The lights are going out in Europe

And Germany has been the bellwether.  Back in the early 2000s, Chancellor Angela Merkel and her party made the momentous decision to begin the energy transition from “fossil fuels” to “renewables” as quickly as they could.  The scare-quotes around both terms are on purpose, because fossil fuels are not fossils (who is to say that the geologic processes which created oil and gas are not still working on Earth?), and renewables are not either green, clean, or necessarily renewable.

Europeans decided decades ago that the entire world needs to immediately change from reliable oil, natural gas, and nuclear power; to intermittent, unreliable wind, solar, and geothermal power.  Germany has been the fastest to make this transition, and most of the rest of Europe has been following.  Many European countries shut down their nuclear power plants after the Fukushima disaster in Japan in 2011.  When I read about the changes going on in Europe, I said to myself “Europeans, prepare to freeze in the dark this winter.”

I wasn’t too far wrong.  German citizens pay the world’s highest prices for their electricity today, and the rest of Europe is joining them.  One of the huge mistakes Angela Merkel made was the decision to mostly rely on Russia to supply them with natural gas for heating, and as a feedstock for such necessaries as agricultural fertilizer and plastics. We all know how that is turning out lately, with the Russian aggression against Ukraine resulting in sanctions upon Russia and the cutting-off of gas supplies through the NordStream Pipeline to Germany.  I just had to laugh out loud when I read about Germans relying on solar power-in a country in Northern Europe that doesn’t get that much sunshine!  They are further north than Seattle, and we aren’t known for all our sunny days.  Here’s what one business site has to say about Europe and energy:

  • Europe’s worsening energy crisis will cause economies to contract in 2023, according to Amrita Sen, director of research at Energy Aspects.
  • Due to higher natural gas prices, European gross domestic product will decline by 1.4% next year, she told Bloomberg TV.
  • “The burden of high gas and oil prices will actually mean that we are going to see some steep contraction in the European economies next year.”
Across Europe, national and local governments are pushing to curtail energy usage as Russia cuts its gas shipments in response to Western sanctions during the war in Ukraine.  The piecemeal restrictions have so far had minor but far-reaching impacts on daily life across the continent, with some public pools lowering temperatures, city centers losing overnight lighting and fountains running dry.
Let’s see…with less lighting in central cities, might that contribute to a rise in crime after dark?  Dry fountains aren’t a life-or-death issue, but they might contribute to a bit of depression in both residents and tourists in old European cities.  Governments are asking their people to reduce their natural gas use by 15% over the rest of the year.  Hannover, Germany is reducing the temperatures in its public pools, and its public buildings too.  Public employees need to get out those sweaters!
Munich has turned off hot water in city offices and most city fountains are dry at night.  About half the city’s traffic lights are turned off during off-peak times.  A spokesman for the city said tents at this year’s Oktoberfest won’t be heating their beer gardens with gas.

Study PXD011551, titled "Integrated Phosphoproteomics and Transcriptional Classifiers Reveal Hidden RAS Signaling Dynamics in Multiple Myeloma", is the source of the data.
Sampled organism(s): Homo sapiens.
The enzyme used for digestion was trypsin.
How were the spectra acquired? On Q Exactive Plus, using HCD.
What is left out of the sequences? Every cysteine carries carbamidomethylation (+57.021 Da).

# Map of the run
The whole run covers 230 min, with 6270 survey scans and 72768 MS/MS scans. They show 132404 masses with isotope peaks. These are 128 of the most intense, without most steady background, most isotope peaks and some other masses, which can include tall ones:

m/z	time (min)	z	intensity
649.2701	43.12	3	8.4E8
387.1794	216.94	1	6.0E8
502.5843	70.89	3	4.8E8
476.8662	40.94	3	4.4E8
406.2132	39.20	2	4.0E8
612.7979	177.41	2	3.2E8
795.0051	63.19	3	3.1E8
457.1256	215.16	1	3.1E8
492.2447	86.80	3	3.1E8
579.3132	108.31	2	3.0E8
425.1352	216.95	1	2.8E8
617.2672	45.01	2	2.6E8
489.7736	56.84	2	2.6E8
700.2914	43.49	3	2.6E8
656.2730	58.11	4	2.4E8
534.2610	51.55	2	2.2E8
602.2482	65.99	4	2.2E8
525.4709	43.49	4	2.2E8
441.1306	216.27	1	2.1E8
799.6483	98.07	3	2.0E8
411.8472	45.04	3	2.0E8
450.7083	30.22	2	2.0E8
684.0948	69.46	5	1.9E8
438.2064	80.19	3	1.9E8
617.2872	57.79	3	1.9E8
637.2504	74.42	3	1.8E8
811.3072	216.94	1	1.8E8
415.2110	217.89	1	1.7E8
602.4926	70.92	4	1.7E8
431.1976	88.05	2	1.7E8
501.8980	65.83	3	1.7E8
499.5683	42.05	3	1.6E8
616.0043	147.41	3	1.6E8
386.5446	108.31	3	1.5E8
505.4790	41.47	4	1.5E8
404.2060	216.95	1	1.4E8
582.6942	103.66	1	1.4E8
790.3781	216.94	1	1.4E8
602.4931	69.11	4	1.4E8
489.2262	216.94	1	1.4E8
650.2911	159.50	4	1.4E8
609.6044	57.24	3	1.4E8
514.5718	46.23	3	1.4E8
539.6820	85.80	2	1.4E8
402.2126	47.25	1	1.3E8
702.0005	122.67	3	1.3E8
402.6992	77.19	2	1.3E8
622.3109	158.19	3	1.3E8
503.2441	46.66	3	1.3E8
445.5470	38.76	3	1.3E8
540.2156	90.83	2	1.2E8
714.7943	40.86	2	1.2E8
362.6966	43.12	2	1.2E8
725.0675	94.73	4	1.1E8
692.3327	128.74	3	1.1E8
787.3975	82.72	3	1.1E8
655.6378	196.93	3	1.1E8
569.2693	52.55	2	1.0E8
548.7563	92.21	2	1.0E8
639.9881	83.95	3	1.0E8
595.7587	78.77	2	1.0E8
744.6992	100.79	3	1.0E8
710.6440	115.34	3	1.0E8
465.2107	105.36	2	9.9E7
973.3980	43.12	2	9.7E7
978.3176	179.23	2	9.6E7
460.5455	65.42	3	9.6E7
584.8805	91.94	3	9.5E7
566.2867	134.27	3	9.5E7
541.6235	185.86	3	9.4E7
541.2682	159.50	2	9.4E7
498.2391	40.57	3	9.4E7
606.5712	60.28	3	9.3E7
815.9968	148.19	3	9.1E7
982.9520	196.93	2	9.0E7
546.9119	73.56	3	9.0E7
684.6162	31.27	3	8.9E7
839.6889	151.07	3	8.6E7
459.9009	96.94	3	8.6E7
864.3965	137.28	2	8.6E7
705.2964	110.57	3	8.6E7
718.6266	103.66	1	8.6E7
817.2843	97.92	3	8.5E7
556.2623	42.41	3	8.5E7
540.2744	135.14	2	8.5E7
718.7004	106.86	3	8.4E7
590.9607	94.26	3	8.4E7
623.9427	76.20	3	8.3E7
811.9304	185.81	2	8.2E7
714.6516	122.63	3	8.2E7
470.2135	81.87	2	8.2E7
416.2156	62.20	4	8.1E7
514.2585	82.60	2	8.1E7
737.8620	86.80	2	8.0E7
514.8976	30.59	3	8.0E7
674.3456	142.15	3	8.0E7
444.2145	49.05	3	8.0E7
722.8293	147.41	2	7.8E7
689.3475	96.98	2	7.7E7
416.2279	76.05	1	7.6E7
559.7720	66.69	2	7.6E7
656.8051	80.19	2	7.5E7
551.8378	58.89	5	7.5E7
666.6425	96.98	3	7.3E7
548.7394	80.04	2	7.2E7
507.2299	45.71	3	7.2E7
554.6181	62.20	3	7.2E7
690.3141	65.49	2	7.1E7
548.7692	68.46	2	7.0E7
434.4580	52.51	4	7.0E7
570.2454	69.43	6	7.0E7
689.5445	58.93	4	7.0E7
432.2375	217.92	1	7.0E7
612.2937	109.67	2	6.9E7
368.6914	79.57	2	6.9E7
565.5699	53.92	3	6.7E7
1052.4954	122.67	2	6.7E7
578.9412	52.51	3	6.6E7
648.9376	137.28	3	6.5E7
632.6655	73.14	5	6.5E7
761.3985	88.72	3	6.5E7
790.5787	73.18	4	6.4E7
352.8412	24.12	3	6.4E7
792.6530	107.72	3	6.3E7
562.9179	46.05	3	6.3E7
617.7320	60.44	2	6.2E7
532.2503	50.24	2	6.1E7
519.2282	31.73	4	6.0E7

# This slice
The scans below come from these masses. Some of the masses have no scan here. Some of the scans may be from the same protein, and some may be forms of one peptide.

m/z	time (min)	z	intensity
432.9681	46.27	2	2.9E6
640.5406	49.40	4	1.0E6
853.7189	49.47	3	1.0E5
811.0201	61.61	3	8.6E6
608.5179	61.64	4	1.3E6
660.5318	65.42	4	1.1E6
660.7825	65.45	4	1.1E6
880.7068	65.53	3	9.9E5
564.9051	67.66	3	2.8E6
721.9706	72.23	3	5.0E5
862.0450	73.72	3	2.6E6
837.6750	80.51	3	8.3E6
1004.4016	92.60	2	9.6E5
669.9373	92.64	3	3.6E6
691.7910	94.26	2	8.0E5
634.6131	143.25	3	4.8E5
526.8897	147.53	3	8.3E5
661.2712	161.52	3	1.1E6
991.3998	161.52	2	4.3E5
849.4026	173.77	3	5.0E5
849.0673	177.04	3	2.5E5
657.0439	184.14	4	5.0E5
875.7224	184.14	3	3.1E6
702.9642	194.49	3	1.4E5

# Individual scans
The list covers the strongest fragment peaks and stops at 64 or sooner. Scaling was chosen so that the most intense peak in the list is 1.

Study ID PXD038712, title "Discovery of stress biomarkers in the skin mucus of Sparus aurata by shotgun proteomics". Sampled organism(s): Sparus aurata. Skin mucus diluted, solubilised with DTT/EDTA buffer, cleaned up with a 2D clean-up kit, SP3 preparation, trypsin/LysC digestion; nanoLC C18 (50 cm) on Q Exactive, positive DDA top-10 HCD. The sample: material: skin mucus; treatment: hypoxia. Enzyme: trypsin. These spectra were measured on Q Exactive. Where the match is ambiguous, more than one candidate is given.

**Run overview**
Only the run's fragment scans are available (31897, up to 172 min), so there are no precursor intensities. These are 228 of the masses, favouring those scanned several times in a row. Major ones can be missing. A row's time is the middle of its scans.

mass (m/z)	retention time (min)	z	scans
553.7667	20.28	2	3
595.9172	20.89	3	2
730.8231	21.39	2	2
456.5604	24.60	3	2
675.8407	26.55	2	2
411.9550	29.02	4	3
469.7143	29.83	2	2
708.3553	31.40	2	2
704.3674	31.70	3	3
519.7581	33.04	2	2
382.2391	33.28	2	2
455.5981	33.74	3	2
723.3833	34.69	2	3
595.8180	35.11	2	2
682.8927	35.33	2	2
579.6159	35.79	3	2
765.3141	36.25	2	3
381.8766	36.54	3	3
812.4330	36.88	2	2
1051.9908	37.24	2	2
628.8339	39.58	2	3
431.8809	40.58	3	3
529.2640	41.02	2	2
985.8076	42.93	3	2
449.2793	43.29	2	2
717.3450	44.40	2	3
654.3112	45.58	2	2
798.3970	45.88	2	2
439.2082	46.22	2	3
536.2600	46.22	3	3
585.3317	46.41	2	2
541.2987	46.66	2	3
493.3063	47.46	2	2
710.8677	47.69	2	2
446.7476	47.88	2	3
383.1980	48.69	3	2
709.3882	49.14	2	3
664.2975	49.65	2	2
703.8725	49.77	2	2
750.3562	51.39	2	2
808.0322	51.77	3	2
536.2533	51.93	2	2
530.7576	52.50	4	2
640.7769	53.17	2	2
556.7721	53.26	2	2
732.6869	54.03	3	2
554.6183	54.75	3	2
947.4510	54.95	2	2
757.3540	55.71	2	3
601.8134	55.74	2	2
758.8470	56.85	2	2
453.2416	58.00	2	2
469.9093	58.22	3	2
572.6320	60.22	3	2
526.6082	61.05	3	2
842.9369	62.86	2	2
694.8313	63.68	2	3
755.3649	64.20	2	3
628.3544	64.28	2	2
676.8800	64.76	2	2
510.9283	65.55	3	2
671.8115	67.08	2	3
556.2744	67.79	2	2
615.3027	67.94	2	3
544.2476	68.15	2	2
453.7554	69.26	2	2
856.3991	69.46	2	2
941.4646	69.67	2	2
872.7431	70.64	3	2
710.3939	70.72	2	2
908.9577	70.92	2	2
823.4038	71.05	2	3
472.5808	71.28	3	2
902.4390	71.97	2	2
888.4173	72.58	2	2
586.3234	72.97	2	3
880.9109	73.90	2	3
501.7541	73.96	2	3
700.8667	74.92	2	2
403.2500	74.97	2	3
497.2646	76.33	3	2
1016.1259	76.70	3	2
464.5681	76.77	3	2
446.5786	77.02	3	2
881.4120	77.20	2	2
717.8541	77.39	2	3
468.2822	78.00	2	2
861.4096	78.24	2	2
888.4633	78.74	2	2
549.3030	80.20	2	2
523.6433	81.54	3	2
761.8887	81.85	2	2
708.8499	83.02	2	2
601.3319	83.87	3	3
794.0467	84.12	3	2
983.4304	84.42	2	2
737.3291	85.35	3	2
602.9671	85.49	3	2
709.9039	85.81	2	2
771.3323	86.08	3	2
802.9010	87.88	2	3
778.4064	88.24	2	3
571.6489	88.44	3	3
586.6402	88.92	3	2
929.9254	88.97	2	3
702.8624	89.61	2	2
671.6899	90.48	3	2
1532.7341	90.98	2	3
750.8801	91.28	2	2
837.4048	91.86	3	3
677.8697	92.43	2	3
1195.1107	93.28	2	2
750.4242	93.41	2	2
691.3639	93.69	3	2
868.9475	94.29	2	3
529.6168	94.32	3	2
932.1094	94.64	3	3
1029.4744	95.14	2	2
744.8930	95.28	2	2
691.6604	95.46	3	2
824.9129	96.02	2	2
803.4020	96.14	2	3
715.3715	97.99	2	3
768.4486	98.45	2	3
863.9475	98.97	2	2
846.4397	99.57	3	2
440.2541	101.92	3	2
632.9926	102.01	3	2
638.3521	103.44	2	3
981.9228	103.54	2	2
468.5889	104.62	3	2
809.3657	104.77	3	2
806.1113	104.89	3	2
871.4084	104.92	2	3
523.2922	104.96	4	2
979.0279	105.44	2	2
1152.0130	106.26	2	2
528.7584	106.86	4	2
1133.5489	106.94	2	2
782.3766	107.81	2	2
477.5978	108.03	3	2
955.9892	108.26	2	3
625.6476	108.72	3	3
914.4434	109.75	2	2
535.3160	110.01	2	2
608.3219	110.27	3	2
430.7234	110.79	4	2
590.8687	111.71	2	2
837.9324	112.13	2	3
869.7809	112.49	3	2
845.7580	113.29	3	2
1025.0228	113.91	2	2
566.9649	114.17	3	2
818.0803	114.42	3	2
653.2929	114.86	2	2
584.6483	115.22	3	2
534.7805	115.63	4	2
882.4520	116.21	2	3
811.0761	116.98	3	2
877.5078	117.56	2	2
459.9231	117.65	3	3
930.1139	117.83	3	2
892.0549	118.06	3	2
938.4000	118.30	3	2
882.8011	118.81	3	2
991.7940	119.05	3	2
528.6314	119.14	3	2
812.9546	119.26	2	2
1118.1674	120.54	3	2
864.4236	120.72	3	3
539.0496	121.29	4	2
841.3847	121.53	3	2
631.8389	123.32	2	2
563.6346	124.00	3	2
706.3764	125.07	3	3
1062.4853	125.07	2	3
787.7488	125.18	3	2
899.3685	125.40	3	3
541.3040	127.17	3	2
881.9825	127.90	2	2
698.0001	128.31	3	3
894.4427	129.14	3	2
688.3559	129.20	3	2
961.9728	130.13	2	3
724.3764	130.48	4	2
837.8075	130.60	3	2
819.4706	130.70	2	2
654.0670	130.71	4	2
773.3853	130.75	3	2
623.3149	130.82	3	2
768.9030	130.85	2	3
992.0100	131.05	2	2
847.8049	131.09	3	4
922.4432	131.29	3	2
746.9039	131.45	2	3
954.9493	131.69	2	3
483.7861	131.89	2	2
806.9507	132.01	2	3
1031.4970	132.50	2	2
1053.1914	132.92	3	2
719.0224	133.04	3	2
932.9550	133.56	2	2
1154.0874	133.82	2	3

Dutch officials are asking their people to take showers of less than five minutes.  Italy has limited air-conditioning in public buildings to 77 degrees at the lowest.  Spain is even going higher, limiting air-conditioning in public and commercial places to 81 degrees.
Europeans deserve what they get.  Here is what one person said about it:
In Berlin, many of the lights throughout the city center have been turned off.  Anna Soler, a 31-year-old Ph.D. student from Barcelona, said she was glad to see Berlin’s largest church was mostly dark.  “It’s good that people become aware of how much electricity we spend and we waste,” she said.
So the standard of living for most Europeans will be reduced this winter, and probably into the next few years.  They will be going back to using Evil Coal to generate electricity to keep their home lights on.  How many citizens will stay home, rather than going out after dark, into the lightless cities?  How many downtown businesses will see reduced patronage, and more break-ins when the lights go out?
And don’t forget that it is the EU which is forcing the “transition” to electric cars.  When the lights go out, so does your transportation.  The government, when it controls access to electricity, also controls your movement.
The people driving the move backwards to wind and solar power are Leftist Greens, and the people of Europe voted them into office.  I wonder if the average European citizen will approve of a reduced standard of living, due to their governments’ decisions on energy sources.  Beware, our “betters” in the US want that for us, too.  And it will be worse for us, because our average standard of living is higher than that of Europe, so we have farther to fall.

3 thoughts on “The lights are going out in Europe

  1. When I stood at Checkpoint Charlie before the wall came down, I saw a dark, drab, dead East Berlin and a vibrant, colorful, and bustling West Berlin. Now all of Germany is taking on the appearance of East Berlin. Sad. Socialism is a bad thing.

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